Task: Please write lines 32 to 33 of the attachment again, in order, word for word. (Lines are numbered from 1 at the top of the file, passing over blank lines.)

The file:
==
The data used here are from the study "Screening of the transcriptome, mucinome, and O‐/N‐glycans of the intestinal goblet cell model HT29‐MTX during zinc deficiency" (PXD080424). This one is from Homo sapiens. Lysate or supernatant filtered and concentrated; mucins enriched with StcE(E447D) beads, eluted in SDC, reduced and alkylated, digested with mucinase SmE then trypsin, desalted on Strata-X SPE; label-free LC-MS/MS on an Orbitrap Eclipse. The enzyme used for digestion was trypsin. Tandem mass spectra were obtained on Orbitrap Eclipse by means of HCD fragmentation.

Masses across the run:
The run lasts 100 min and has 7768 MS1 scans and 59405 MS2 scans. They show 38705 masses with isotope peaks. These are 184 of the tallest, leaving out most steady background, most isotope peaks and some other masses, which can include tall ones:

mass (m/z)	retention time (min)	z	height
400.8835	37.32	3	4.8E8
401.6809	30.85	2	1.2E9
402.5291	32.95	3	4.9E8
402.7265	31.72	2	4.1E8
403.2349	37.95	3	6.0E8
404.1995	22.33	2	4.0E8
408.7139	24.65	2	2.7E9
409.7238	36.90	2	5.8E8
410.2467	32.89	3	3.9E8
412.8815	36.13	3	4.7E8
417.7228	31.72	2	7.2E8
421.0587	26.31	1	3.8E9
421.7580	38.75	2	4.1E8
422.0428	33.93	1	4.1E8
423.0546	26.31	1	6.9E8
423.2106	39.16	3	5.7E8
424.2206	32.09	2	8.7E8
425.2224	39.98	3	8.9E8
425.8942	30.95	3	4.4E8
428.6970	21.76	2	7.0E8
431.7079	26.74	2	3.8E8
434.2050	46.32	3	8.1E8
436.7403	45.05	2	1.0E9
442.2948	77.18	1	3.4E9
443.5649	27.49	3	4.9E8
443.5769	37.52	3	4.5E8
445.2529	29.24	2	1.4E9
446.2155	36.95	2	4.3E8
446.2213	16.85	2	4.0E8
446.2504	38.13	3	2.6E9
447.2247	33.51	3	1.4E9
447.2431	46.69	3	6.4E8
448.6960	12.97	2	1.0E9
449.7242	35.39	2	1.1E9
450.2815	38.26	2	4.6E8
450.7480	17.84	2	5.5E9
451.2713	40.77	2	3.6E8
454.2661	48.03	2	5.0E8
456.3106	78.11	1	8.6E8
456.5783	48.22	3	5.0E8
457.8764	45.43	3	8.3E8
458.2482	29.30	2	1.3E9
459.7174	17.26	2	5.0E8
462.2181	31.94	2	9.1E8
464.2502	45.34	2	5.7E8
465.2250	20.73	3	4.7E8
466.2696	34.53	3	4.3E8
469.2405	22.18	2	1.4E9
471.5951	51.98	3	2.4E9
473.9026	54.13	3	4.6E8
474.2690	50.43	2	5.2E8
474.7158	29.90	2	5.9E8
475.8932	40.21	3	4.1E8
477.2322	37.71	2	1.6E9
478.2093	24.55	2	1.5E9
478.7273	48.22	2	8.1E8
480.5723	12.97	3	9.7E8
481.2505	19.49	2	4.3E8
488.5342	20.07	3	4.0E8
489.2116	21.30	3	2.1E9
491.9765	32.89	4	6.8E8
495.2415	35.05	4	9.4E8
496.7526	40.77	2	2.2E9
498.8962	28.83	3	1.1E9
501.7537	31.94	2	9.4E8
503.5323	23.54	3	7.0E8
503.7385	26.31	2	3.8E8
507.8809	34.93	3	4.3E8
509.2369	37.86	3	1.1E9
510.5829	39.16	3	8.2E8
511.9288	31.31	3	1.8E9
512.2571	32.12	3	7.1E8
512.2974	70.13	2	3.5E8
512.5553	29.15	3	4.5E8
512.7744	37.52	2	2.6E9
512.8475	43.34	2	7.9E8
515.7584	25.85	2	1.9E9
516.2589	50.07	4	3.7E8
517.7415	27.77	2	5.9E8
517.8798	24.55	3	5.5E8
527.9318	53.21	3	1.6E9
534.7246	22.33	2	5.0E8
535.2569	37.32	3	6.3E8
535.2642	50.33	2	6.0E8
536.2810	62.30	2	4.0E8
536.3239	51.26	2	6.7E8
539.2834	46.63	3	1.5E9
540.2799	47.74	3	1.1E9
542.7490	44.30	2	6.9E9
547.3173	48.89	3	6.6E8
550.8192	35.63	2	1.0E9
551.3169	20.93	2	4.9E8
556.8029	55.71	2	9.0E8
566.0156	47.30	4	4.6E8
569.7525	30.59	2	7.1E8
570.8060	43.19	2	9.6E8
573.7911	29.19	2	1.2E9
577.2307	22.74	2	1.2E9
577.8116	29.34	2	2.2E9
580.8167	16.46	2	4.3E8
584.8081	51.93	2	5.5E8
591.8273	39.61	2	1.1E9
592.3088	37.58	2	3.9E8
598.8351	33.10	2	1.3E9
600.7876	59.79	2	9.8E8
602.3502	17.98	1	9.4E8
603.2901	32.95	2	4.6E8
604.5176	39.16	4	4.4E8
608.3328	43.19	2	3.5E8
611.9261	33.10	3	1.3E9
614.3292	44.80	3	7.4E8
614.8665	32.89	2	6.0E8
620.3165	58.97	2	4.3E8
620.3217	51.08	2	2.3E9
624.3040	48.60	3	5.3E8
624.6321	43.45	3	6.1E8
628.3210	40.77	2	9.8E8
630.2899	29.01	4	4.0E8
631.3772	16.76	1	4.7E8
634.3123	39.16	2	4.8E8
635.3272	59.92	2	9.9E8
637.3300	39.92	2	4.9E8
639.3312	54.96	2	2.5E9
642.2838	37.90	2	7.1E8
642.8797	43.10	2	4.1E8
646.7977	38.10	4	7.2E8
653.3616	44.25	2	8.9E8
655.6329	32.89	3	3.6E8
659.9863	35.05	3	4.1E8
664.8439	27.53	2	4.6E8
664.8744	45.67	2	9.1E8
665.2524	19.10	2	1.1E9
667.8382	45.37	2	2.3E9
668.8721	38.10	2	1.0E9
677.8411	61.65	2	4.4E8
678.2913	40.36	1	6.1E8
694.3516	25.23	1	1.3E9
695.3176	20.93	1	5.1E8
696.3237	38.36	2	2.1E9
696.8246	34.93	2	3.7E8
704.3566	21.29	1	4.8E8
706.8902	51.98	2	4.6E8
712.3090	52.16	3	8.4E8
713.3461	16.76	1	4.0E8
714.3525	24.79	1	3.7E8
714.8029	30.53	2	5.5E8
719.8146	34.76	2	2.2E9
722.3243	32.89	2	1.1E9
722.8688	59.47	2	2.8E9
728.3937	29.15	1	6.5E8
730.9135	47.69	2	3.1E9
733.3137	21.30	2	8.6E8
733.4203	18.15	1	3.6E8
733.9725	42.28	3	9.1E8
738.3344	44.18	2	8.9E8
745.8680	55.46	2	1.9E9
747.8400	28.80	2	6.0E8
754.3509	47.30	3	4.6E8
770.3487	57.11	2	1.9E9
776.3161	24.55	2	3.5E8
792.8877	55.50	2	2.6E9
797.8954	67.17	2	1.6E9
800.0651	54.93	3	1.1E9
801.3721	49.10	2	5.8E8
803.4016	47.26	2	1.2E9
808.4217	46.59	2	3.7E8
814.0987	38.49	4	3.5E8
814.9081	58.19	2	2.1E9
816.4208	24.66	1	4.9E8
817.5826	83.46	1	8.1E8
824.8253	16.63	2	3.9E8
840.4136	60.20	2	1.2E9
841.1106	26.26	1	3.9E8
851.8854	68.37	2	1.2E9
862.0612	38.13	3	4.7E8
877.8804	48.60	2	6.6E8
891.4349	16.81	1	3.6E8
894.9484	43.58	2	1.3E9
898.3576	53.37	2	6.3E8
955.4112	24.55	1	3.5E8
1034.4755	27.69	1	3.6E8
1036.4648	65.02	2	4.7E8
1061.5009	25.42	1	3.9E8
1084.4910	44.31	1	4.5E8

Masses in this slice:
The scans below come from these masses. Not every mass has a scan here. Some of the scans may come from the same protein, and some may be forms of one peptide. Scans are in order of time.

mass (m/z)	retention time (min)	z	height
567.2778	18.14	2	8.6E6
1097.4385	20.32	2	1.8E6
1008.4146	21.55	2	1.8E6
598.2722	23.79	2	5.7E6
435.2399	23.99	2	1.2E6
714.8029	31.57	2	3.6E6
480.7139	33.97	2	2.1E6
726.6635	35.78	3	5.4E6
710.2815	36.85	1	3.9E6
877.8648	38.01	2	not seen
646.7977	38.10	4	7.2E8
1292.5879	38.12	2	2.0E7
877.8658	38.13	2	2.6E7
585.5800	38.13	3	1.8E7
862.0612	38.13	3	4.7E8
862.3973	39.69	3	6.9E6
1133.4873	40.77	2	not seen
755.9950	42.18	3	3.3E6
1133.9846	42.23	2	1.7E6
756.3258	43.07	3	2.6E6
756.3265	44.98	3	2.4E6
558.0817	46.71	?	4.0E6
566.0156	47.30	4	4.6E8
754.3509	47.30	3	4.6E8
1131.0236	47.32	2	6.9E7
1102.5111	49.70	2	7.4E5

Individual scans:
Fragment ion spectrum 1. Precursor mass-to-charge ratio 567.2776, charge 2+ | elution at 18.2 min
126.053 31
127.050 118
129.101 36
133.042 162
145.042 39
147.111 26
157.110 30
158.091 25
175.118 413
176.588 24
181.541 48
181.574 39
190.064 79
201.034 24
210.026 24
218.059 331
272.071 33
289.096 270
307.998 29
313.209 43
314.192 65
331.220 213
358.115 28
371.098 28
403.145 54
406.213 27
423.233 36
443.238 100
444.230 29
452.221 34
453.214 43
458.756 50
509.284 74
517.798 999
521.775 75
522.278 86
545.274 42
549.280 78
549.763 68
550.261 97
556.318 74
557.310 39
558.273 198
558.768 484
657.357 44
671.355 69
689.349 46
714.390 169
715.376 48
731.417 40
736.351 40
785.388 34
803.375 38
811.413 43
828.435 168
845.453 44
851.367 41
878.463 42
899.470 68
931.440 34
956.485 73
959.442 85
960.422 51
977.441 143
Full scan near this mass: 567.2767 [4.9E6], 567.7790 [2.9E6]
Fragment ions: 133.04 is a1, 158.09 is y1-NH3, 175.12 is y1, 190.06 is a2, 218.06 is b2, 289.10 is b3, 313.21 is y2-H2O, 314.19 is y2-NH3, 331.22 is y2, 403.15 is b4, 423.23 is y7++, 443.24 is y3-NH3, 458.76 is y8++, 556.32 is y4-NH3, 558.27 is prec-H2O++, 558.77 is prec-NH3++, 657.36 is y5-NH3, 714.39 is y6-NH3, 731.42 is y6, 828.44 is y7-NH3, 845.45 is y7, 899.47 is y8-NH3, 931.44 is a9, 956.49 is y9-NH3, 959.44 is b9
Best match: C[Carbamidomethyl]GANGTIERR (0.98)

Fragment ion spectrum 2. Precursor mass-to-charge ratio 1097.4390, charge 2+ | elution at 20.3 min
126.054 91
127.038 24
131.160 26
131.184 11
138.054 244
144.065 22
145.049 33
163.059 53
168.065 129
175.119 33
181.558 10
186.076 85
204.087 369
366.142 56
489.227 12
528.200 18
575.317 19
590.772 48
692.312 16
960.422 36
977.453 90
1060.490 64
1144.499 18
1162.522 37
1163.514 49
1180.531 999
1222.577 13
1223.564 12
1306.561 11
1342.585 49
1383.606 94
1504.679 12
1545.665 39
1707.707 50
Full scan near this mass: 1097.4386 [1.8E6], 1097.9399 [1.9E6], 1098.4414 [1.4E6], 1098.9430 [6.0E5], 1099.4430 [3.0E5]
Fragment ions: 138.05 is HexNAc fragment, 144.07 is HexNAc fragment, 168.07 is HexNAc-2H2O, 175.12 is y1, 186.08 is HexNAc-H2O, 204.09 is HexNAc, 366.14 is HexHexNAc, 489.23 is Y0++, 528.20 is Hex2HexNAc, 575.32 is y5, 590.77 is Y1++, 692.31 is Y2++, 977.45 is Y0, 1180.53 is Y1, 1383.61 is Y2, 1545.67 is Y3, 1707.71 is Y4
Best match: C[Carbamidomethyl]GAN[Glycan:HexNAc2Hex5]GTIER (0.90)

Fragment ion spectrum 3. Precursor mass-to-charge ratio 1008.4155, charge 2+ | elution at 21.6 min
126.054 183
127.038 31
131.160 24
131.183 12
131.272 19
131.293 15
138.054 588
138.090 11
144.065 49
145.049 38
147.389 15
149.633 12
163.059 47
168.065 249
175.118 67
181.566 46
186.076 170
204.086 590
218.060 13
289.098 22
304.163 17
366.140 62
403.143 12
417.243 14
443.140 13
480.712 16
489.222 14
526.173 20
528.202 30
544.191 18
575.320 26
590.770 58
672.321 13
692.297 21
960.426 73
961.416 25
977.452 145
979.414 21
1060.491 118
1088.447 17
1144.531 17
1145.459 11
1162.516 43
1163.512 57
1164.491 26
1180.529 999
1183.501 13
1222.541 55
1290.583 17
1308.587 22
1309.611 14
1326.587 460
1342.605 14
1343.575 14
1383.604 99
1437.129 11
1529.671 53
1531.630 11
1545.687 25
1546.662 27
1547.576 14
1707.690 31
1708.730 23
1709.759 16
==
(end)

446.2155	36.95	2	4.3E8
446.2213	16.85	2	4.0E8